Canadian Conservation Officer Fired For Refusing To Kill Bear Cubs Wins Legal Battle To Clear His Name
A Canadian conservation officer who was fired for refusing to kill two black bear cubs has won a legal battle over his termination.
Bryce Casavant was fired in 2015 after being dispatched to a mobile home park near the British Columbia town of Port Hardy, where residents had seen a female black bear rummaging through a freezer full of meat and salmon.
When he arrived, he shot and killed the mother under the province’s policy – in which a bear has to be killed if it is seen to be reliant on human food – but decided not to harm the cubs, as locals told him they hadn’t been eating the food.
‘Instead of complying with the kill order, he took the cubs to a veterinarian who assessed them and transferred them to the North Island Recovery Centre,’ the court documents read. The cubs were eventually released into the wild.
However, because of Casavant’s refusal to follow the order to kill the cubs, his supervising officer filed a complaint against him and a day later, a formal Notice of Complaint was issued alleging ‘the disciplinary default of neglect of duty’.
He was then suspended pending an investigation into the allegation, before being fired shortly afterwards. Casavant spent years fighting his termination, and just this week the British Columbia Court of Appeals ruled in his favour.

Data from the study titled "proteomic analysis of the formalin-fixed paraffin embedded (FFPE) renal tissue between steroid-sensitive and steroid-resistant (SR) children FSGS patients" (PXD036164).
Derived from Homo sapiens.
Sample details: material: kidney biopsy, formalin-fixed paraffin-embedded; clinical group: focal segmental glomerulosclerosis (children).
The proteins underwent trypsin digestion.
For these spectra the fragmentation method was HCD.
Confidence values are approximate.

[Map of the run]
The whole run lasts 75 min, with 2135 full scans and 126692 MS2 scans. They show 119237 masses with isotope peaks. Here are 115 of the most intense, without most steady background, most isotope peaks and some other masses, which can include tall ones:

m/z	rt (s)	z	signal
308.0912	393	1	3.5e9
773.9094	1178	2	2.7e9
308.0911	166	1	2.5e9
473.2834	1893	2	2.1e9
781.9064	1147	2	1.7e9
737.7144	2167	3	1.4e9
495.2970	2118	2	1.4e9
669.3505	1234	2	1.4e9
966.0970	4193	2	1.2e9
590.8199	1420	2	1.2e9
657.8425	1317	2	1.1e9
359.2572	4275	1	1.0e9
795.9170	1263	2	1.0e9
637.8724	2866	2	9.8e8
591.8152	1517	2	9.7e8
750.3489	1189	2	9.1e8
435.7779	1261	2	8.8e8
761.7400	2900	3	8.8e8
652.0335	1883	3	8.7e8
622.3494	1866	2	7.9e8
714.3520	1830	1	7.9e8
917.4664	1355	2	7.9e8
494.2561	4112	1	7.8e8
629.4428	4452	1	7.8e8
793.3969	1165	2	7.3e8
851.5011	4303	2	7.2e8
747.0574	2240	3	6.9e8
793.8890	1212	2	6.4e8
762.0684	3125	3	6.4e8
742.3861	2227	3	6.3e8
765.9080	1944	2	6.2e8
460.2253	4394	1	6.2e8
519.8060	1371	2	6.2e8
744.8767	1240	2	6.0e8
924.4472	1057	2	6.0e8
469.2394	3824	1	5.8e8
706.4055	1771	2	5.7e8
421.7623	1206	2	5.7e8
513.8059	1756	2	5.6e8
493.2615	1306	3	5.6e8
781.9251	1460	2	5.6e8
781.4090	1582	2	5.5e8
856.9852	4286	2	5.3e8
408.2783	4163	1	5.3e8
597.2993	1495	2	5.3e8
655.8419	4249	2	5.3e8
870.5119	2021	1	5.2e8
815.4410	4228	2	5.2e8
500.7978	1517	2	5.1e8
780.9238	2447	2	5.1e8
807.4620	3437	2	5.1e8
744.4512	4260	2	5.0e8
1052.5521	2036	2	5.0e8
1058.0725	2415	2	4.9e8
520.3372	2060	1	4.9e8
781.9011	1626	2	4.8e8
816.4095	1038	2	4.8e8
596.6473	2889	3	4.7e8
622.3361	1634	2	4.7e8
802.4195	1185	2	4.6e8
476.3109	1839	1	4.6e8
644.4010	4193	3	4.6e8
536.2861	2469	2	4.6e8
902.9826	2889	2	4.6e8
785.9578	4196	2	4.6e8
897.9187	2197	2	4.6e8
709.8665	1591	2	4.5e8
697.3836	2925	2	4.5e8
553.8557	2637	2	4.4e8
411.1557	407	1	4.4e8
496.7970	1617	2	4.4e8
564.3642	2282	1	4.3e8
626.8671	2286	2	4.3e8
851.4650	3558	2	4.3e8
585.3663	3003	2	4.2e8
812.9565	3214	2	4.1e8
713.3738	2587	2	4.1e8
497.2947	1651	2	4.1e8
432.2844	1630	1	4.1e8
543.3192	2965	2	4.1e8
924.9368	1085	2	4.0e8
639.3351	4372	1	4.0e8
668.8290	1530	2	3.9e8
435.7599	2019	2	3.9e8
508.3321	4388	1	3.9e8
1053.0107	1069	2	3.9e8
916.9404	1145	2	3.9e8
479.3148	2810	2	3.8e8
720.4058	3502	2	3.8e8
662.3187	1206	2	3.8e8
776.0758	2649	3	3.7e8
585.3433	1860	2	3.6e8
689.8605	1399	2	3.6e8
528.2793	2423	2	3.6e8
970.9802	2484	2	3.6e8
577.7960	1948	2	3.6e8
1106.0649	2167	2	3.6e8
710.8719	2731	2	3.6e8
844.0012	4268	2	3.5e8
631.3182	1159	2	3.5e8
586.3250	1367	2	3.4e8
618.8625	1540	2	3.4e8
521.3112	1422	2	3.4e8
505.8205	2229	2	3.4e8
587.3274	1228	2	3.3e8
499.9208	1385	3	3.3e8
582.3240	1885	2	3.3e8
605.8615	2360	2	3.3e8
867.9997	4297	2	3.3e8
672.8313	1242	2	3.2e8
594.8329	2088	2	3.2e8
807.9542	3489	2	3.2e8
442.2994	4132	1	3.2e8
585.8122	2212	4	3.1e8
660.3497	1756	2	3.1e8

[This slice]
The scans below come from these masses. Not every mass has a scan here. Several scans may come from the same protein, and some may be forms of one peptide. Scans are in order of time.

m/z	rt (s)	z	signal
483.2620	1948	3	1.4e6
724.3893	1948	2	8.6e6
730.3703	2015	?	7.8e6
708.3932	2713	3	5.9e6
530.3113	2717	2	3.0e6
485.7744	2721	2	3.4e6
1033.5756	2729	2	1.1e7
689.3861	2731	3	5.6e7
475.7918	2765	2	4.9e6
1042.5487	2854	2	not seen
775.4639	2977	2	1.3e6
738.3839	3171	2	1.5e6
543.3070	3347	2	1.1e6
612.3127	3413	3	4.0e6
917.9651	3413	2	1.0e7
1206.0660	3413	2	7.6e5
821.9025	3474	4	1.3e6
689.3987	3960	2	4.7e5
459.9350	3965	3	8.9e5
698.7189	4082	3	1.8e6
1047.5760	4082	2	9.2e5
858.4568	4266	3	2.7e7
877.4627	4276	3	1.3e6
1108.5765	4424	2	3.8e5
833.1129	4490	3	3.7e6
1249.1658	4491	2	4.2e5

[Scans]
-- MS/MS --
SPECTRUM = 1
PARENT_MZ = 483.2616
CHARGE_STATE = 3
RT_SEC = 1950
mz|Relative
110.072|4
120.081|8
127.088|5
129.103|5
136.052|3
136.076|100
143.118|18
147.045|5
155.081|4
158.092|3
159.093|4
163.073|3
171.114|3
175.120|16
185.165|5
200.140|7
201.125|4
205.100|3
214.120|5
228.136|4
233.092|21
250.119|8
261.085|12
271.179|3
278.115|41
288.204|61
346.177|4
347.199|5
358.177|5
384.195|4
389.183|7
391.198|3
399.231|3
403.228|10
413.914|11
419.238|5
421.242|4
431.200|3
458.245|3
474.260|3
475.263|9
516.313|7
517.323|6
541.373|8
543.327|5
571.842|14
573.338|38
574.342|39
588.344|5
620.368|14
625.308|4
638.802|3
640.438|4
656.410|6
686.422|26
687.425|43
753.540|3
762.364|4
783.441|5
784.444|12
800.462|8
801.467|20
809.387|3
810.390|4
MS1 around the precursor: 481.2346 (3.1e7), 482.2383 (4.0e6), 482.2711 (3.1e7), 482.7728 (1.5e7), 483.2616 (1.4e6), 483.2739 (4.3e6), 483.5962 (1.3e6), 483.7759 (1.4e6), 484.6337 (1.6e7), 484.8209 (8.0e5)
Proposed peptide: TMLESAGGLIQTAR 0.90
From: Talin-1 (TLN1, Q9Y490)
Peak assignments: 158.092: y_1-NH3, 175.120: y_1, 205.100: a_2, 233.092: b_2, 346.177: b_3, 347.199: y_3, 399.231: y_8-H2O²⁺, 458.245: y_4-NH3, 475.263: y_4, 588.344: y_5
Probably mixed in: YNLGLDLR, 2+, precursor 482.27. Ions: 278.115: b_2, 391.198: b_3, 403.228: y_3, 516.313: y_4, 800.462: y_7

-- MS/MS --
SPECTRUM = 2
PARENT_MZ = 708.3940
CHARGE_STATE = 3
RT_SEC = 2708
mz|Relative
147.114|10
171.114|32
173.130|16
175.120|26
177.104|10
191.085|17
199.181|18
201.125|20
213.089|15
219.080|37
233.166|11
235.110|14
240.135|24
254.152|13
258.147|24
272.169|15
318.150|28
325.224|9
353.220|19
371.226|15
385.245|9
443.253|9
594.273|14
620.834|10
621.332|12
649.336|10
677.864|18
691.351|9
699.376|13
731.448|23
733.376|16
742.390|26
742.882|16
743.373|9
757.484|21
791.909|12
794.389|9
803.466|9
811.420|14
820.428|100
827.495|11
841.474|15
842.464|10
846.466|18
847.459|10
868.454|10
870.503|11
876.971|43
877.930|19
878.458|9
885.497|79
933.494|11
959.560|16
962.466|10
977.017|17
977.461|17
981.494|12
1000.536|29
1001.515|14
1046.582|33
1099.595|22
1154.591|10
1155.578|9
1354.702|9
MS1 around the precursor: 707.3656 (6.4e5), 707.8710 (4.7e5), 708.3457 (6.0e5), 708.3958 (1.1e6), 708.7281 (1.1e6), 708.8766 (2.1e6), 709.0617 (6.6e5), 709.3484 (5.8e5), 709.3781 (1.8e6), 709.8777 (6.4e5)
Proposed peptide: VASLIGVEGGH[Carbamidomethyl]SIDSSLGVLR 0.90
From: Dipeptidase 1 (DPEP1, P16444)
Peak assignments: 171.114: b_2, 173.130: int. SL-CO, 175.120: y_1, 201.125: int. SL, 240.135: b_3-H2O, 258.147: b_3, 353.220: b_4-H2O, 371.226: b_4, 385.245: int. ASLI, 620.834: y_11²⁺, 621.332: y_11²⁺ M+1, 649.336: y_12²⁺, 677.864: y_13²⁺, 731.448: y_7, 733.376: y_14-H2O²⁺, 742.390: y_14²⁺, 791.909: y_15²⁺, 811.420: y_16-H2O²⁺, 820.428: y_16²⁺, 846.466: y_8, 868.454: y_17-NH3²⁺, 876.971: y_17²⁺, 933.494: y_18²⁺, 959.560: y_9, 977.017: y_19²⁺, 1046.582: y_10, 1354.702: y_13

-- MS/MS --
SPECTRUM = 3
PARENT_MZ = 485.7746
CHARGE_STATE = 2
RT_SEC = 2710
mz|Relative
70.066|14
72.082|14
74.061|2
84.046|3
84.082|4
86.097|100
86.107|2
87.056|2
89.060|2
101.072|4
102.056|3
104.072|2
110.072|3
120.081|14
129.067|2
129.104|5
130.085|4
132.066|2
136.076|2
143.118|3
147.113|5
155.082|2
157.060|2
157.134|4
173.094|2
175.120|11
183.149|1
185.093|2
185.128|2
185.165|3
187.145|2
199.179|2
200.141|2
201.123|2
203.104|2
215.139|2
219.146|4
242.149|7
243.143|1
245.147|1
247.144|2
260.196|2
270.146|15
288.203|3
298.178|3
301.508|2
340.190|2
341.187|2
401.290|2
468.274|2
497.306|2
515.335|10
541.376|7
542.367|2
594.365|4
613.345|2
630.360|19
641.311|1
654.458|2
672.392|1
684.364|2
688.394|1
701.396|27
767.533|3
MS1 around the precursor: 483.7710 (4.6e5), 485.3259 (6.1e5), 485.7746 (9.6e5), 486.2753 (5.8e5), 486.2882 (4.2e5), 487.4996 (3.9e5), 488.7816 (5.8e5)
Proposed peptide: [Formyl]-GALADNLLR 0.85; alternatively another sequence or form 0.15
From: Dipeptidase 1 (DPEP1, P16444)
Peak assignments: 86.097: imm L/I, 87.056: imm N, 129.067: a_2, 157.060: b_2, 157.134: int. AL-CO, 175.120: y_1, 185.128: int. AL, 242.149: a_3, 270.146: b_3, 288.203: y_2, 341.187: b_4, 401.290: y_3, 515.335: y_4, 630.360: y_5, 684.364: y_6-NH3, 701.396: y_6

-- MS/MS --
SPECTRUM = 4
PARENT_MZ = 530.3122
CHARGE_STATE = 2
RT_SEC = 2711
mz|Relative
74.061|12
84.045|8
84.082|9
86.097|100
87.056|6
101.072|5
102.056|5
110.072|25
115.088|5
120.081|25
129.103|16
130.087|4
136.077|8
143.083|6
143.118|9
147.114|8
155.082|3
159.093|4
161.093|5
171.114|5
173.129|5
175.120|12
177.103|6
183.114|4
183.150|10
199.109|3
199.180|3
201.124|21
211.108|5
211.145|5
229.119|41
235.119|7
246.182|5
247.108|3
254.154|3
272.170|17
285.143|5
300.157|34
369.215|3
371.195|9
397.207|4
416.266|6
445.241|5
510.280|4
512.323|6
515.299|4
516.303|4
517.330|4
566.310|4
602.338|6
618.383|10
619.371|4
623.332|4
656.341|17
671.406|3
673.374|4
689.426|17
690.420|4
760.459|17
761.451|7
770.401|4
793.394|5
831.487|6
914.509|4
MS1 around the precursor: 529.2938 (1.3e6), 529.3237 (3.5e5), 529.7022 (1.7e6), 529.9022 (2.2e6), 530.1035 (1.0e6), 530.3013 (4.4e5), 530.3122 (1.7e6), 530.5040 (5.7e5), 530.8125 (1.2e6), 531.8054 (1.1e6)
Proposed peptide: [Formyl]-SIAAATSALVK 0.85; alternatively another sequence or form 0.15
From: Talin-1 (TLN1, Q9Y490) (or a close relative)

‘I feel like the black clouds that have hung over my family for years are finally starting to part,’ Casavant told The Guardian. ‘But the moment is bittersweet – my firing should have never happened in the first place.’
I kept fighting so that I could clear my name. I’ve long stood for public service, honour and integrity. It’s how I was raised and how I’ve raised my daughter. I really feel that I was targeted.
Casavant, who had been with the service for two years before he got fired, said the decision was a ‘vindication’ of his costly legal battle, which saw him appealing his termination at various levels of provincial courts.
Casavant has been a leading critic of the British Columbia Conservation Officer Service’s practices since he was fired, and has been a vocal advocate of establishing independent oversight over the body. He has also helped others who are opposing the way BC conservation officers carry out their duties, with many criticising them for killing bears too readily.
In January, conservation group Pacific Wild – which works with Casavant – found more than 4,500 bears had been killed by conservation officers in the province over the last eight years, including 4,341 black bears.
‘[British Columbia] isn’t a shooting gallery for government employees,’ Casavant wrote in the report. ‘It’s unreasonable to believe that, including juvenile bear cubs, over 4,000 black bears were killed “as a last resort”.’
Ultimately, the court’s judgement does not reinstate Casavant as a conservation officer, but he continues to work to improve the body’s practices.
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British Columbia Courts